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Throughout Election 44 we are publishing this special daily edition of First Reading, our politics newsletter, to keep you posted on the ins and outs (and way outs) of the campaign. To get an early version sent direct to your inbox every weekday at 6 p.m. ET, sign up here. TOP STORIES It wouldn’t be a Canadian election without a politician calling for a rival politician to be subjected to an ethics probe. And it has thus come to pass that Conservative candidate Michael Barrett has requested that the federal Ethics Commissioner investigate Liberal Leader Justin Trudeau’s association with the Pierre Elliott Trudeau Foundation.
Given the limited number of people likely to switch between the Liberals and the Conservatives, the real battle is over progressive voters who could be persuaded to vote Liberal or NDP.
Despite Trudeau’s best efforts to draw pictures of dragons and sea monsters on the uncharted map of an O’Toole government, there is little in the Conservative plan that will scare New Democrats into the Liberal camp.
The promise to rescind the semi-automatic weapons ban was a foolish holdover from O’Toole’s “true blue” leadership campaign. It was clear that it would alienate urban voters, particularly in Quebec, and it should never have seen the light of day. It stalled O’Toole’s progress for three days but at his press conference on Monday, he was again being asked about things he wants to talk about — such as the commitment to double the Canada Workers Benefit.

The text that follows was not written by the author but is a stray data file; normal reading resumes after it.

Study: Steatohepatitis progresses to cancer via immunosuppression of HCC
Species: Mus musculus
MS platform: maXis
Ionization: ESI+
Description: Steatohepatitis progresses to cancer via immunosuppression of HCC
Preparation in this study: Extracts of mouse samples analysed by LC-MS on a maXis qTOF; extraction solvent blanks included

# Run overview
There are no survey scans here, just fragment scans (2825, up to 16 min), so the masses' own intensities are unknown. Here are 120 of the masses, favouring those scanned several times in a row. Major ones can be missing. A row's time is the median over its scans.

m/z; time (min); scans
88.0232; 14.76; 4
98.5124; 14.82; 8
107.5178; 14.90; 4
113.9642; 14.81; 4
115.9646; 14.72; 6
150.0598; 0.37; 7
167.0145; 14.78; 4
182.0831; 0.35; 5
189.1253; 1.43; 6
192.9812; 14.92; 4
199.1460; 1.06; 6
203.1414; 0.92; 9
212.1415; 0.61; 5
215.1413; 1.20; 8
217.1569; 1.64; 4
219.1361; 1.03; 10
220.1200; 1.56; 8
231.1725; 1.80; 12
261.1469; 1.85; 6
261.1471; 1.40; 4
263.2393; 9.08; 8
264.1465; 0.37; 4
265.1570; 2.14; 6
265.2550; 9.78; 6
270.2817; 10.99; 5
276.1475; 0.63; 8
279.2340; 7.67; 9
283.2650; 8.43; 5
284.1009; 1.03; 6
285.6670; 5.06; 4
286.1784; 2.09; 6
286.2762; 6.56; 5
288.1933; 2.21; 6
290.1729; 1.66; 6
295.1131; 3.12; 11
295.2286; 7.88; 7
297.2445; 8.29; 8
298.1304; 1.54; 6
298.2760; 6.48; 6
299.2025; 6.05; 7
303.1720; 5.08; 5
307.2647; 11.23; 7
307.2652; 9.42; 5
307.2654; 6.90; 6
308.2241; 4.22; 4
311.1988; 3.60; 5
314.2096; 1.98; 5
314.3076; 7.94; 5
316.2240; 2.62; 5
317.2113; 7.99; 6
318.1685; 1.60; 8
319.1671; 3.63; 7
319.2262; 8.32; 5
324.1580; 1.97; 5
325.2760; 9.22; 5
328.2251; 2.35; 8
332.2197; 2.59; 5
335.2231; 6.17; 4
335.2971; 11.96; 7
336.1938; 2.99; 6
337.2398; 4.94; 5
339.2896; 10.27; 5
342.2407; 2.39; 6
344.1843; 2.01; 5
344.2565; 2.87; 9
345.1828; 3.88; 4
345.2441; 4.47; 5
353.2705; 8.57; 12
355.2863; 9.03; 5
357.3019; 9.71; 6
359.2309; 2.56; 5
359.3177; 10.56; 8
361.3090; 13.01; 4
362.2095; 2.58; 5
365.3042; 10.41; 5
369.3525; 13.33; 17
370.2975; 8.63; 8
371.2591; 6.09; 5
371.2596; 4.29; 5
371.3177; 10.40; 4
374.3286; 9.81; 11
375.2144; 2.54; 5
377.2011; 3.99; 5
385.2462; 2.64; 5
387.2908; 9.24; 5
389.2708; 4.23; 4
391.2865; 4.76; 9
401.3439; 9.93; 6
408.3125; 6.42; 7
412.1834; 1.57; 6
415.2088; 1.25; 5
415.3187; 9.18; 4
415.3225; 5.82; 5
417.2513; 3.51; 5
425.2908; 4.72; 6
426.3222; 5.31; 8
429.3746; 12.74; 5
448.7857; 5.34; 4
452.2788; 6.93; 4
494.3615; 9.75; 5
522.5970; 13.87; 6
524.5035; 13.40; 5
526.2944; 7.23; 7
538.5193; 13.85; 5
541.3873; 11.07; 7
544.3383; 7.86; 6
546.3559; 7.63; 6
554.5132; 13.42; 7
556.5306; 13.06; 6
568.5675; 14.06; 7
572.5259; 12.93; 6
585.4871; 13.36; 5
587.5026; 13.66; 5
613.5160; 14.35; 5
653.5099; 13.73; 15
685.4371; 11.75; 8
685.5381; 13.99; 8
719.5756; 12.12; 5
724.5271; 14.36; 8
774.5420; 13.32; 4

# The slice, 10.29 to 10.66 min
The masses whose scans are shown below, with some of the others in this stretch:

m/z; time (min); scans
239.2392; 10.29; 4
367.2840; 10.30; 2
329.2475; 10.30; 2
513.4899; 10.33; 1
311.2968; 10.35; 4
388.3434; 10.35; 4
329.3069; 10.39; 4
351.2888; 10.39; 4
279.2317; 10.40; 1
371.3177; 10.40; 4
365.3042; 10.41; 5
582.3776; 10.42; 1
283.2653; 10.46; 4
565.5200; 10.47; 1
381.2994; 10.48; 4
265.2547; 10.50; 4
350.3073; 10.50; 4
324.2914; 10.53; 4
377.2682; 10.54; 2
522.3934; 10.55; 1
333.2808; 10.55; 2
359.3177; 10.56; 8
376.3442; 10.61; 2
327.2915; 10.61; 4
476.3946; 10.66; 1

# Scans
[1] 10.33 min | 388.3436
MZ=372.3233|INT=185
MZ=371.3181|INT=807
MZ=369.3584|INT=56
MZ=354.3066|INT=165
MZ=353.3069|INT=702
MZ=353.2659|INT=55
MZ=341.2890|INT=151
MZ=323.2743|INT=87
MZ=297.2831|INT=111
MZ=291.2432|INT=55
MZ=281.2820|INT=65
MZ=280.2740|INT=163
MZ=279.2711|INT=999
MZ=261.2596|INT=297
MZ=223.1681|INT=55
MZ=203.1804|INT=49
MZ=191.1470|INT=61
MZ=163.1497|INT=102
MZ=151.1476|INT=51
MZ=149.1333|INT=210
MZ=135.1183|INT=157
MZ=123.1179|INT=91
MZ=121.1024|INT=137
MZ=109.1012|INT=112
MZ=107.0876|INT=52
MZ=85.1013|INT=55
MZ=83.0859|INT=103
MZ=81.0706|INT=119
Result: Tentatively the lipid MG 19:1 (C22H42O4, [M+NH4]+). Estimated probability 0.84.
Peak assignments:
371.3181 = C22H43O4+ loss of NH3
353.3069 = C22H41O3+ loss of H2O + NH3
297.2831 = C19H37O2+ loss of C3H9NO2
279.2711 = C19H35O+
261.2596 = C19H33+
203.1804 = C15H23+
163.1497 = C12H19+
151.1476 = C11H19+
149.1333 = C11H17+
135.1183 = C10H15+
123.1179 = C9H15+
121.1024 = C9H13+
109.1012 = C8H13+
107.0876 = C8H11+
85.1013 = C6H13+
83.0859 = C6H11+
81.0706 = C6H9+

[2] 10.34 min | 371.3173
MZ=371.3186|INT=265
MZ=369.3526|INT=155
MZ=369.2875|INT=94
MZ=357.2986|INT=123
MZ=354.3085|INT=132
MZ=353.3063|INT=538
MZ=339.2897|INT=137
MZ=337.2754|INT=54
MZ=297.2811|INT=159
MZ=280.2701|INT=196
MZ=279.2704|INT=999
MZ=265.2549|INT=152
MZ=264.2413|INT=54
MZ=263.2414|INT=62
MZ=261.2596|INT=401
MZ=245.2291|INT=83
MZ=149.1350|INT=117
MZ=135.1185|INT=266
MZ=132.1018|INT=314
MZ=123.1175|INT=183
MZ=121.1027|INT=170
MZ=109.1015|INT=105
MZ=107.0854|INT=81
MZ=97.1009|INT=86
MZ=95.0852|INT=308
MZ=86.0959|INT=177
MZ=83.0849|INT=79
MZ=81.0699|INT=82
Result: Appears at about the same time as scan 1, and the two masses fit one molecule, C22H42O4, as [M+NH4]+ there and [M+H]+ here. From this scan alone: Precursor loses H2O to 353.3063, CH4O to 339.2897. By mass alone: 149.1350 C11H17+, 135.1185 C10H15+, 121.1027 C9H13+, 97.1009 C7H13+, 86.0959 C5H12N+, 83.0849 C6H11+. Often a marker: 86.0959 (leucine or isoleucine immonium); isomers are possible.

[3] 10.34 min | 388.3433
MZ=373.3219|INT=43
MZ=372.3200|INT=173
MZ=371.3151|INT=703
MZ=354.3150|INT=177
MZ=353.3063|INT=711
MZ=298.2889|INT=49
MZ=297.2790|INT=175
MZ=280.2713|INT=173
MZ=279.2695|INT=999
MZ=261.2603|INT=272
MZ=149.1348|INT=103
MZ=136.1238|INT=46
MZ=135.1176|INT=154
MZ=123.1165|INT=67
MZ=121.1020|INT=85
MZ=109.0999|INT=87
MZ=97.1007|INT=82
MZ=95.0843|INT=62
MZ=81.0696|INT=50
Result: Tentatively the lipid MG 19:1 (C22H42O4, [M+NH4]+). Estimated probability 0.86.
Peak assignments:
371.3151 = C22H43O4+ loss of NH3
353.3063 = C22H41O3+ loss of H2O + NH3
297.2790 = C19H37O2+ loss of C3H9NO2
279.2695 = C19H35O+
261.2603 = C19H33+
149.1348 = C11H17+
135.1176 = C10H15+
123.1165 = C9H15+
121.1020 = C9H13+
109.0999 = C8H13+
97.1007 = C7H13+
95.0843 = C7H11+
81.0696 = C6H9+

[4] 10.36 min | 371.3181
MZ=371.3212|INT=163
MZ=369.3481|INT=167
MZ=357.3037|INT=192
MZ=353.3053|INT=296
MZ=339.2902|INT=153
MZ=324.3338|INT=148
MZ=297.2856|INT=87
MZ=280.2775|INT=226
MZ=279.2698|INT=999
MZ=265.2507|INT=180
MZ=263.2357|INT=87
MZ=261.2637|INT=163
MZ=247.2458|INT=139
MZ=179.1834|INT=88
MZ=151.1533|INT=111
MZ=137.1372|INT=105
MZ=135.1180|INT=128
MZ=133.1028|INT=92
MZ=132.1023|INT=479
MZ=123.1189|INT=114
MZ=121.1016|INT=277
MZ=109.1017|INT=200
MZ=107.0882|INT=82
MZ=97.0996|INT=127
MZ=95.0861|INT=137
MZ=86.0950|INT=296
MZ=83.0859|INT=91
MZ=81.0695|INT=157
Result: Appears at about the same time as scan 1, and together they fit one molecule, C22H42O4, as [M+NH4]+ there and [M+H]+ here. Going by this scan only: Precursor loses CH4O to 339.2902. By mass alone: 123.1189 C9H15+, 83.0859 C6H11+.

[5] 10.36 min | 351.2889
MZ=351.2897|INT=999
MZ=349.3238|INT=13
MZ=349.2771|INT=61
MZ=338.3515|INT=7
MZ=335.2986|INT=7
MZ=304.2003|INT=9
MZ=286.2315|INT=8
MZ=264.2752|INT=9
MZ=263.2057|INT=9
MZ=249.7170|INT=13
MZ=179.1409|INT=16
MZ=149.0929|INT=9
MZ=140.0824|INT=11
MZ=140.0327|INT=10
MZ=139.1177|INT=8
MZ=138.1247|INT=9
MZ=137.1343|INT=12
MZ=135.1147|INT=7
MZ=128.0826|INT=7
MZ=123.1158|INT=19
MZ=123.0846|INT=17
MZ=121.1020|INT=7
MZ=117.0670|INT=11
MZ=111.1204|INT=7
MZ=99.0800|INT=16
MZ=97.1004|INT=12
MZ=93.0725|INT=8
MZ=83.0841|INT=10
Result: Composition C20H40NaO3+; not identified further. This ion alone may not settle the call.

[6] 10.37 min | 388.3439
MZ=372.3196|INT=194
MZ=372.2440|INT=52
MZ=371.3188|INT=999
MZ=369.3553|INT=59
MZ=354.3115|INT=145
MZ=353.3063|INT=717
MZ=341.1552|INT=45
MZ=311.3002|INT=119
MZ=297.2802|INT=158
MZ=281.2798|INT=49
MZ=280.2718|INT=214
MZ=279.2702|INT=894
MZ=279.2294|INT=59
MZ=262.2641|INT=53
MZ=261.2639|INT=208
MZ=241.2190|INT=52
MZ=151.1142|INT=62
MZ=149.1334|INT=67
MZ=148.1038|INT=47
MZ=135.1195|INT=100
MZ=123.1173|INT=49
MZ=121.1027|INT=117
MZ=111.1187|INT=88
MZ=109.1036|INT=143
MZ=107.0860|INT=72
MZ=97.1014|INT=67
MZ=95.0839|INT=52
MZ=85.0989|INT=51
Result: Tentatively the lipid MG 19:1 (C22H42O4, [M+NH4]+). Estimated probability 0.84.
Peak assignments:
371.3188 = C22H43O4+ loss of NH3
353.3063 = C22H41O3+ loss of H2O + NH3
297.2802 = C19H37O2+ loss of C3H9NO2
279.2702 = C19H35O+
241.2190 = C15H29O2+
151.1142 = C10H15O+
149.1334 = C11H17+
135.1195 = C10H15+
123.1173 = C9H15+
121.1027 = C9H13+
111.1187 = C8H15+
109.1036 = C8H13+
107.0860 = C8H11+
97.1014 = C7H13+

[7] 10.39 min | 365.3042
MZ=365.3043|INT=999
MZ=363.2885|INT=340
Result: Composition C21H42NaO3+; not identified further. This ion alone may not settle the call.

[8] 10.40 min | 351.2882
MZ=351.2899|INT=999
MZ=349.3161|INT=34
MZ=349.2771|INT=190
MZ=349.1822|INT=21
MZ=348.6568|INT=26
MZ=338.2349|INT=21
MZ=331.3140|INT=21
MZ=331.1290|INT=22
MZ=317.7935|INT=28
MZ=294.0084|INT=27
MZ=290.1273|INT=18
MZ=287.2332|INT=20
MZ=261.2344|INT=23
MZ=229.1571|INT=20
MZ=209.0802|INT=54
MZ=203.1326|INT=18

John Ivison: Erin O'Toole's promises may be a matter of expediency in this election
MONTREAL — Erin O’Toole emerged from the first French language debate with his lunch money and dignity intact, which has not always been the case for anglophone Conservative leaders. Andrew Scheer never recovered from being bullied in the 2019 TVA debate and Conservative fortunes in the province nose-dived as a result. On Thursday night, O’Toole’s French was fluent and he was unruffled by the frequent attacks from Justin Trudeau, who looked as if he was over-caffeinated. Trudeau’s failure to knock O’Toole off-stride had the predictable effect of prompting ever more delirious assaults on the Conservative leader on social media.
O’Toole said the promise is worth up to $2,800 a year to low-paid workers, or a $1 an hour raise. “It’s a win for workers, families and the Canadian economy,” O’Toole said.
NDP Leader Jagmeet Singh is probably wishing he’d thought of the idea first.
O’Toole has been steadfast in rebuilding his party in his own image — that is, a traditional Red Tory.
In doing so, he is taking a gamble that he doesn’t lose voters he needs in tight races to Maxime Bernier’s People’s Party. The gun control about-face has probably done wonders for PPC recruitment.
But the calculation appears to be that the bleeding is worth it, if new blood can be recruited from other parties or from among non-partisans.